"Yes, and hardly the way he would have preferred to leave us," the prince agreed with another of those odd grimaces. "I suspect that he would have preferred drowning in a wine vat," he said, and Starg grunted in laughter for the first time.


"Yes, he was a bit of a drinker. It's a recent vice on my own part, of course."


"Not according to my uncle," Rastar disagreed. "He said you could drink a pagee under the table."


"High praise, indeed," Starg said. "And now that we've covered the pleasantries, where did you come from? The trails are swarming with Boman."


"The ones to the north may be," the thing that looked like a basik said, "but the ones to the south are . . . clearer."


"Who's the basik?" Starg asked, gesturing at the odd creature.


"This is Captain Armand Pahner of the Empress' Own," Rastar said with yet another of those odd grimaces. "And calling him a basik to his face could be a mistake of cosmic proportions. A brief mistake."


"Captain Pahner and his 'Imperial Marines' are the reason that there no longer are any Boman to the south," the cleric put in, and extended one palm-up true-hand of his own in greeting. "Rus From, at your service," he said, administering the mining engineer's second intense shock of the day.


"The Rus From? The Rus From who created the two-cycle pump system? The secondary aortal injector? The Rus From who designed the God's Lake runoff entrapment system? That was a thing of beauty! I used a modification of it in our Number Nine shaft trap."


"Um," the momentarily nonplused cleric said. Then, "Yes, I suppose that was I."


"So you came up from the south?" Starg asked. "What happened to the Boman?"


"Wespar, actually," Rastar said, and clapped hands in a shrug. "We killed them."


"That's a somewhat simplistic explanation," From noted reprovingly.


"Accurate, nonetheless," Rastar argued. "They don't have enough left to burn their dead."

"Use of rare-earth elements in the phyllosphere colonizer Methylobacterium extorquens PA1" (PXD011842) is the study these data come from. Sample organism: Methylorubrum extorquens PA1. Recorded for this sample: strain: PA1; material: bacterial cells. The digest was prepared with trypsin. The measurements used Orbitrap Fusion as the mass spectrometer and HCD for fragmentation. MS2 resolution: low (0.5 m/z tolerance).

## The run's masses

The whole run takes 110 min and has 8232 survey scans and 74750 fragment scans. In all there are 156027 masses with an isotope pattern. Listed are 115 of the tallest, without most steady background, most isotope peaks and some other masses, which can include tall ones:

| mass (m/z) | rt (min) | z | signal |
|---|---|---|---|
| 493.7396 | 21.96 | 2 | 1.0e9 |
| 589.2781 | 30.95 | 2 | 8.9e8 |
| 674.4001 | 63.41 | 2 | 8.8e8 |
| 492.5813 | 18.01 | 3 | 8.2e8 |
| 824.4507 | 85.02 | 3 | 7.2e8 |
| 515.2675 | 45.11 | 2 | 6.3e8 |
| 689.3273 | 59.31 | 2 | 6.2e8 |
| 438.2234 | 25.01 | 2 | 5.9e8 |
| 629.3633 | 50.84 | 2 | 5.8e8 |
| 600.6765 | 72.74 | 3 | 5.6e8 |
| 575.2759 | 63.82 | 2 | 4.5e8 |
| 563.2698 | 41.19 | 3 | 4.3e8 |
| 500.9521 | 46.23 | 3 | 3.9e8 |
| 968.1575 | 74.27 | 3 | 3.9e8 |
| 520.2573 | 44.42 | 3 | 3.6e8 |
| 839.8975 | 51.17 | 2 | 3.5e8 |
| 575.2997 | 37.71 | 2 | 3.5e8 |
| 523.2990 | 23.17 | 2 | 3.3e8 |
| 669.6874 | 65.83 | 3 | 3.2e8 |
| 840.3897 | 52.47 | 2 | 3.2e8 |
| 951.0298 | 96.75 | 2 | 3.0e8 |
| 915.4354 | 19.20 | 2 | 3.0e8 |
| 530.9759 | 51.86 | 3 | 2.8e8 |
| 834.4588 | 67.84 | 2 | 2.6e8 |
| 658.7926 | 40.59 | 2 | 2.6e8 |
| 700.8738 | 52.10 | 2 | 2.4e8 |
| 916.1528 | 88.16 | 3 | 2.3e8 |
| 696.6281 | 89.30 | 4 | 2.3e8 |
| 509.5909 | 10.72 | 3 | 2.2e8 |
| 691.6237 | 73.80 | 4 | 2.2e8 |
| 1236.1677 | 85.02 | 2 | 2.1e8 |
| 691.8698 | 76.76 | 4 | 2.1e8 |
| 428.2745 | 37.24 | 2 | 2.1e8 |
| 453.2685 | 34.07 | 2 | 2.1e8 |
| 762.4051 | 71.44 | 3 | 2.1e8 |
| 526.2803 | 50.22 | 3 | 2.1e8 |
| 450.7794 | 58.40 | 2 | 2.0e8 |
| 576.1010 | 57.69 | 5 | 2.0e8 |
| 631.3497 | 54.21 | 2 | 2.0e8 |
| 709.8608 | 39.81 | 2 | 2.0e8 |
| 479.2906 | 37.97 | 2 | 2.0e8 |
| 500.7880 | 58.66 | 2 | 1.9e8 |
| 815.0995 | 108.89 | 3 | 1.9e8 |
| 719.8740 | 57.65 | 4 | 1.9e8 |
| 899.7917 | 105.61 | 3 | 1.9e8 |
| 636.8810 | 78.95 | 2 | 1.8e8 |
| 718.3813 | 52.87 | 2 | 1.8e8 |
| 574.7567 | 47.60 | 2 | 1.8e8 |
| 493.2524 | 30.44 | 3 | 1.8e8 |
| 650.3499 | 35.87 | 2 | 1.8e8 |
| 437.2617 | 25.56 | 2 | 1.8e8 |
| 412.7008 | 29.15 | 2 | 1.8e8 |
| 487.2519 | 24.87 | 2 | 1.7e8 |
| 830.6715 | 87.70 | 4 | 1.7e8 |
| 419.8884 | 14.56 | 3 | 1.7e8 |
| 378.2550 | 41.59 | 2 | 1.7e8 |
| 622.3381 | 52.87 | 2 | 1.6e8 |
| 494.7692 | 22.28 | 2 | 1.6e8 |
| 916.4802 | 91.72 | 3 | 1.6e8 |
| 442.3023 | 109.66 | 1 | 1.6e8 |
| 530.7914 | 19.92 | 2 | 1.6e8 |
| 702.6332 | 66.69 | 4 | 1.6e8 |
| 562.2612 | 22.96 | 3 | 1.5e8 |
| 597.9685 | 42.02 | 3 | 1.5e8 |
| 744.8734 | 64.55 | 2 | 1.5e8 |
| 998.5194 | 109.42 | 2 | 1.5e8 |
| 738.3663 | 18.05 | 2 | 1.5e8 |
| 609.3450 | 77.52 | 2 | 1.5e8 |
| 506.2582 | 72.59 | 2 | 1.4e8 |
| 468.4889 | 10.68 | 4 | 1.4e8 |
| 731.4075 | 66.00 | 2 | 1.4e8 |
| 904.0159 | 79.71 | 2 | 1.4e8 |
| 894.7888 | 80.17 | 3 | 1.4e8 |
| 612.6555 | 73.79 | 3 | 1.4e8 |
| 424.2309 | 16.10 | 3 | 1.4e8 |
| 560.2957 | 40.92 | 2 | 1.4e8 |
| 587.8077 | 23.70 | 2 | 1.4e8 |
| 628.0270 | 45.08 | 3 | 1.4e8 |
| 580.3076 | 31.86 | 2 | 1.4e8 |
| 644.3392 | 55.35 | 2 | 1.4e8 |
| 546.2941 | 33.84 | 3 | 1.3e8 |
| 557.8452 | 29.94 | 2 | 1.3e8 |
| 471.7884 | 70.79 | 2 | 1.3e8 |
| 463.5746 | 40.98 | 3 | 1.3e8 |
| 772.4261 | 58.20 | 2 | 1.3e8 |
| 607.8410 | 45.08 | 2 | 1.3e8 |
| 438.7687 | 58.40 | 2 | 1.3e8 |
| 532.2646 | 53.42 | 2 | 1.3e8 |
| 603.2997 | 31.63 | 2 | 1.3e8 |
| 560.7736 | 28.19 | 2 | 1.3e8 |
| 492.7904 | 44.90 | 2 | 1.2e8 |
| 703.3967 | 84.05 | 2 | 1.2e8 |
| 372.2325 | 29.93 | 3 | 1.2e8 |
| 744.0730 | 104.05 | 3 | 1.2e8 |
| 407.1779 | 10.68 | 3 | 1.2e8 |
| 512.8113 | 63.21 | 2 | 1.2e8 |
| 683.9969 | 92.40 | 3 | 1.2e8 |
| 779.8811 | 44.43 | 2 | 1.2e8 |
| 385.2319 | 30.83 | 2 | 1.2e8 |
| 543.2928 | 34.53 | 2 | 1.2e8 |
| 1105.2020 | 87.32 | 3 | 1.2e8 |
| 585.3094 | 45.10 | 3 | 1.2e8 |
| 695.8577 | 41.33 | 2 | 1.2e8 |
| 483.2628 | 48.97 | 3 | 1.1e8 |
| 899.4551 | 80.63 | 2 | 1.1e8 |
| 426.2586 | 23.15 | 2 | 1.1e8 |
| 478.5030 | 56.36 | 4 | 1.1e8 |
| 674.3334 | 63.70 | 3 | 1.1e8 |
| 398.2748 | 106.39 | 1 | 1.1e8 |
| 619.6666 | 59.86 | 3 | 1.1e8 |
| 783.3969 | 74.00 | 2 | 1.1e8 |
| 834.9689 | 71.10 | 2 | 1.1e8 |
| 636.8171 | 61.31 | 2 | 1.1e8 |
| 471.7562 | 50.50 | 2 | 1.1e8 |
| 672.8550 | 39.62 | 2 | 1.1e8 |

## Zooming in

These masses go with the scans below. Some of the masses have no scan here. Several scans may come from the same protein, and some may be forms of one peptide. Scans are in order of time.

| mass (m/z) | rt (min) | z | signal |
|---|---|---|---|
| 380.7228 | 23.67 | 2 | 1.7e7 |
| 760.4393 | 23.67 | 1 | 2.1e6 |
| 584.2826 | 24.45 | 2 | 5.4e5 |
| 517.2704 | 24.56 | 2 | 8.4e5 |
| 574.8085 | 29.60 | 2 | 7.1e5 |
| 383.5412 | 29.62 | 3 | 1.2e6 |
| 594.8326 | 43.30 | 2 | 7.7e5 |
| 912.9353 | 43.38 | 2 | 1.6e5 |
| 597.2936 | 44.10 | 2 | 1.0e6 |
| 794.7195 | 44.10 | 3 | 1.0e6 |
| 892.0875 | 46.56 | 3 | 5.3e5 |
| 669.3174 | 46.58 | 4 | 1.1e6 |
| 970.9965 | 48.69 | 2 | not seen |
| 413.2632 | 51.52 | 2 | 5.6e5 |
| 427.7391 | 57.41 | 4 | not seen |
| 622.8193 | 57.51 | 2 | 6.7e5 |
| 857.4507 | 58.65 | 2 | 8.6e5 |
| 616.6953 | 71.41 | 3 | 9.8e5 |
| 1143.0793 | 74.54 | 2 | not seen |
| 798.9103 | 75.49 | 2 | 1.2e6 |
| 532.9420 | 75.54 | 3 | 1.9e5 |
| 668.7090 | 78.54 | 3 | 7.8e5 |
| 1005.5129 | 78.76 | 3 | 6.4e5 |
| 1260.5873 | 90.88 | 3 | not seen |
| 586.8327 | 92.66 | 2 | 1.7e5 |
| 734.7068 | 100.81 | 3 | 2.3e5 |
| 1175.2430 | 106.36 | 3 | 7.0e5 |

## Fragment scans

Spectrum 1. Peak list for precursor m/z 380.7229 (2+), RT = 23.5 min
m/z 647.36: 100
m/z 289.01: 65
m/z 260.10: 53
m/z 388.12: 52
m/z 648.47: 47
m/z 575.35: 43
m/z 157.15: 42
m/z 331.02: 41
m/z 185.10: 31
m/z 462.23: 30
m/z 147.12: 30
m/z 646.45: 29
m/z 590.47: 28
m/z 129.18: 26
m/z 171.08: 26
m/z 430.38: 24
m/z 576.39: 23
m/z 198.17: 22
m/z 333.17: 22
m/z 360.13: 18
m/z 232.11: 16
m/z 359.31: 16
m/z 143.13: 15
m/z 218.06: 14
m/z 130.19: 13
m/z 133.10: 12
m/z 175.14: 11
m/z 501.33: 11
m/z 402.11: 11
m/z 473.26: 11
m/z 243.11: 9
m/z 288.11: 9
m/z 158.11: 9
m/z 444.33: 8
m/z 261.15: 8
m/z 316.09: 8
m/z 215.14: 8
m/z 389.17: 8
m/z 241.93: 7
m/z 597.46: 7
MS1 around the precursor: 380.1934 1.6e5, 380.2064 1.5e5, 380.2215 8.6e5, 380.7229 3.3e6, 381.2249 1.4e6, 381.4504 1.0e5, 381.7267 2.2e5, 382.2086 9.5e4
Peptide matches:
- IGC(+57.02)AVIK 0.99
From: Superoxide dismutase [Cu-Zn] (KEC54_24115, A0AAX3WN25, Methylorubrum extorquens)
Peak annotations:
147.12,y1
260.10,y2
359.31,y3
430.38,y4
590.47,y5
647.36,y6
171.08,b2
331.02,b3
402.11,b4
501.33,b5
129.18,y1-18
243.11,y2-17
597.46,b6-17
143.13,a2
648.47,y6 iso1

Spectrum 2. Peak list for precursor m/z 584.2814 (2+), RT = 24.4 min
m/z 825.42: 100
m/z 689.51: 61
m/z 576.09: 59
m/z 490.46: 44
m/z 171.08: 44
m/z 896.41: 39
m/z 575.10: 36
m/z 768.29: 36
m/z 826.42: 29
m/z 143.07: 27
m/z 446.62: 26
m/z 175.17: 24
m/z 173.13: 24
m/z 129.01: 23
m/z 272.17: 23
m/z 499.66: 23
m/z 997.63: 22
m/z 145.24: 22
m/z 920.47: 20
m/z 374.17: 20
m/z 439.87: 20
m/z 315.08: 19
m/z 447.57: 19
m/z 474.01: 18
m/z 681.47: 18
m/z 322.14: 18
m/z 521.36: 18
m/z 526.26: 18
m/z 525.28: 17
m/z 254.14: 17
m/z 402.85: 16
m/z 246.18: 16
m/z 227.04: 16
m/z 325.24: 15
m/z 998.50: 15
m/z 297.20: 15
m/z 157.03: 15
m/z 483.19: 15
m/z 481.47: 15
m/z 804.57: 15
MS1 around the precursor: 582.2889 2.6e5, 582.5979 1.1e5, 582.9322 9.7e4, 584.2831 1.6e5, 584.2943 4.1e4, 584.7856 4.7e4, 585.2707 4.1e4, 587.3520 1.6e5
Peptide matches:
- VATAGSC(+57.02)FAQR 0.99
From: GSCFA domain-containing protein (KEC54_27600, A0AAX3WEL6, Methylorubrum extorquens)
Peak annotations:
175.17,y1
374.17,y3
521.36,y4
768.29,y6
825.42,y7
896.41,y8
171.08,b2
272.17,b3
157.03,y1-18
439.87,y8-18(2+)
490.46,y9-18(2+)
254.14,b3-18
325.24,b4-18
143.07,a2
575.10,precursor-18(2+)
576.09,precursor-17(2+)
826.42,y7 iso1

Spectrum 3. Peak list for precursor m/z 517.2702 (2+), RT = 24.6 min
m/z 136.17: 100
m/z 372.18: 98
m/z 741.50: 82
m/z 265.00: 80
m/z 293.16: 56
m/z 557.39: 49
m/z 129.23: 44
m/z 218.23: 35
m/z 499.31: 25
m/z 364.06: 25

"They don't burn them, anyway," Starg said distastefully. "They bury them."


"True," From said. "A terrible use of land. Can you imagine what would happen if everyone buried their dead? Before long, all the dry land would be overrun with dead bodies!"


"Could we debate social customs at some other time?" the maybe-not-basik asked with a grimace which, allowing for the differences in shape and form, was remarkably like the one Rastar had been making, and Starg finally remembered where he'd seen it before. It was the exact expression a basik made when you had it cornered and were just about to club it. Like it was trying to talk you out of it or something.


"Indeed," Rus From said. "We brought a caravan through with us. It includes some of the items you ordered from the merchants of Diaspra before the Boman closed the roads."


"We appreciated that last shipment of pig iron, by the way," the maybe-not-basik said. "It would have been tough to do everything we had to without it."


"Yeah, well, normally we do most of our trading with K'Vaern's Cove," Starg said. "But they were cut off by then. We just had to hope a caravan would make it back from Diaspra, instead."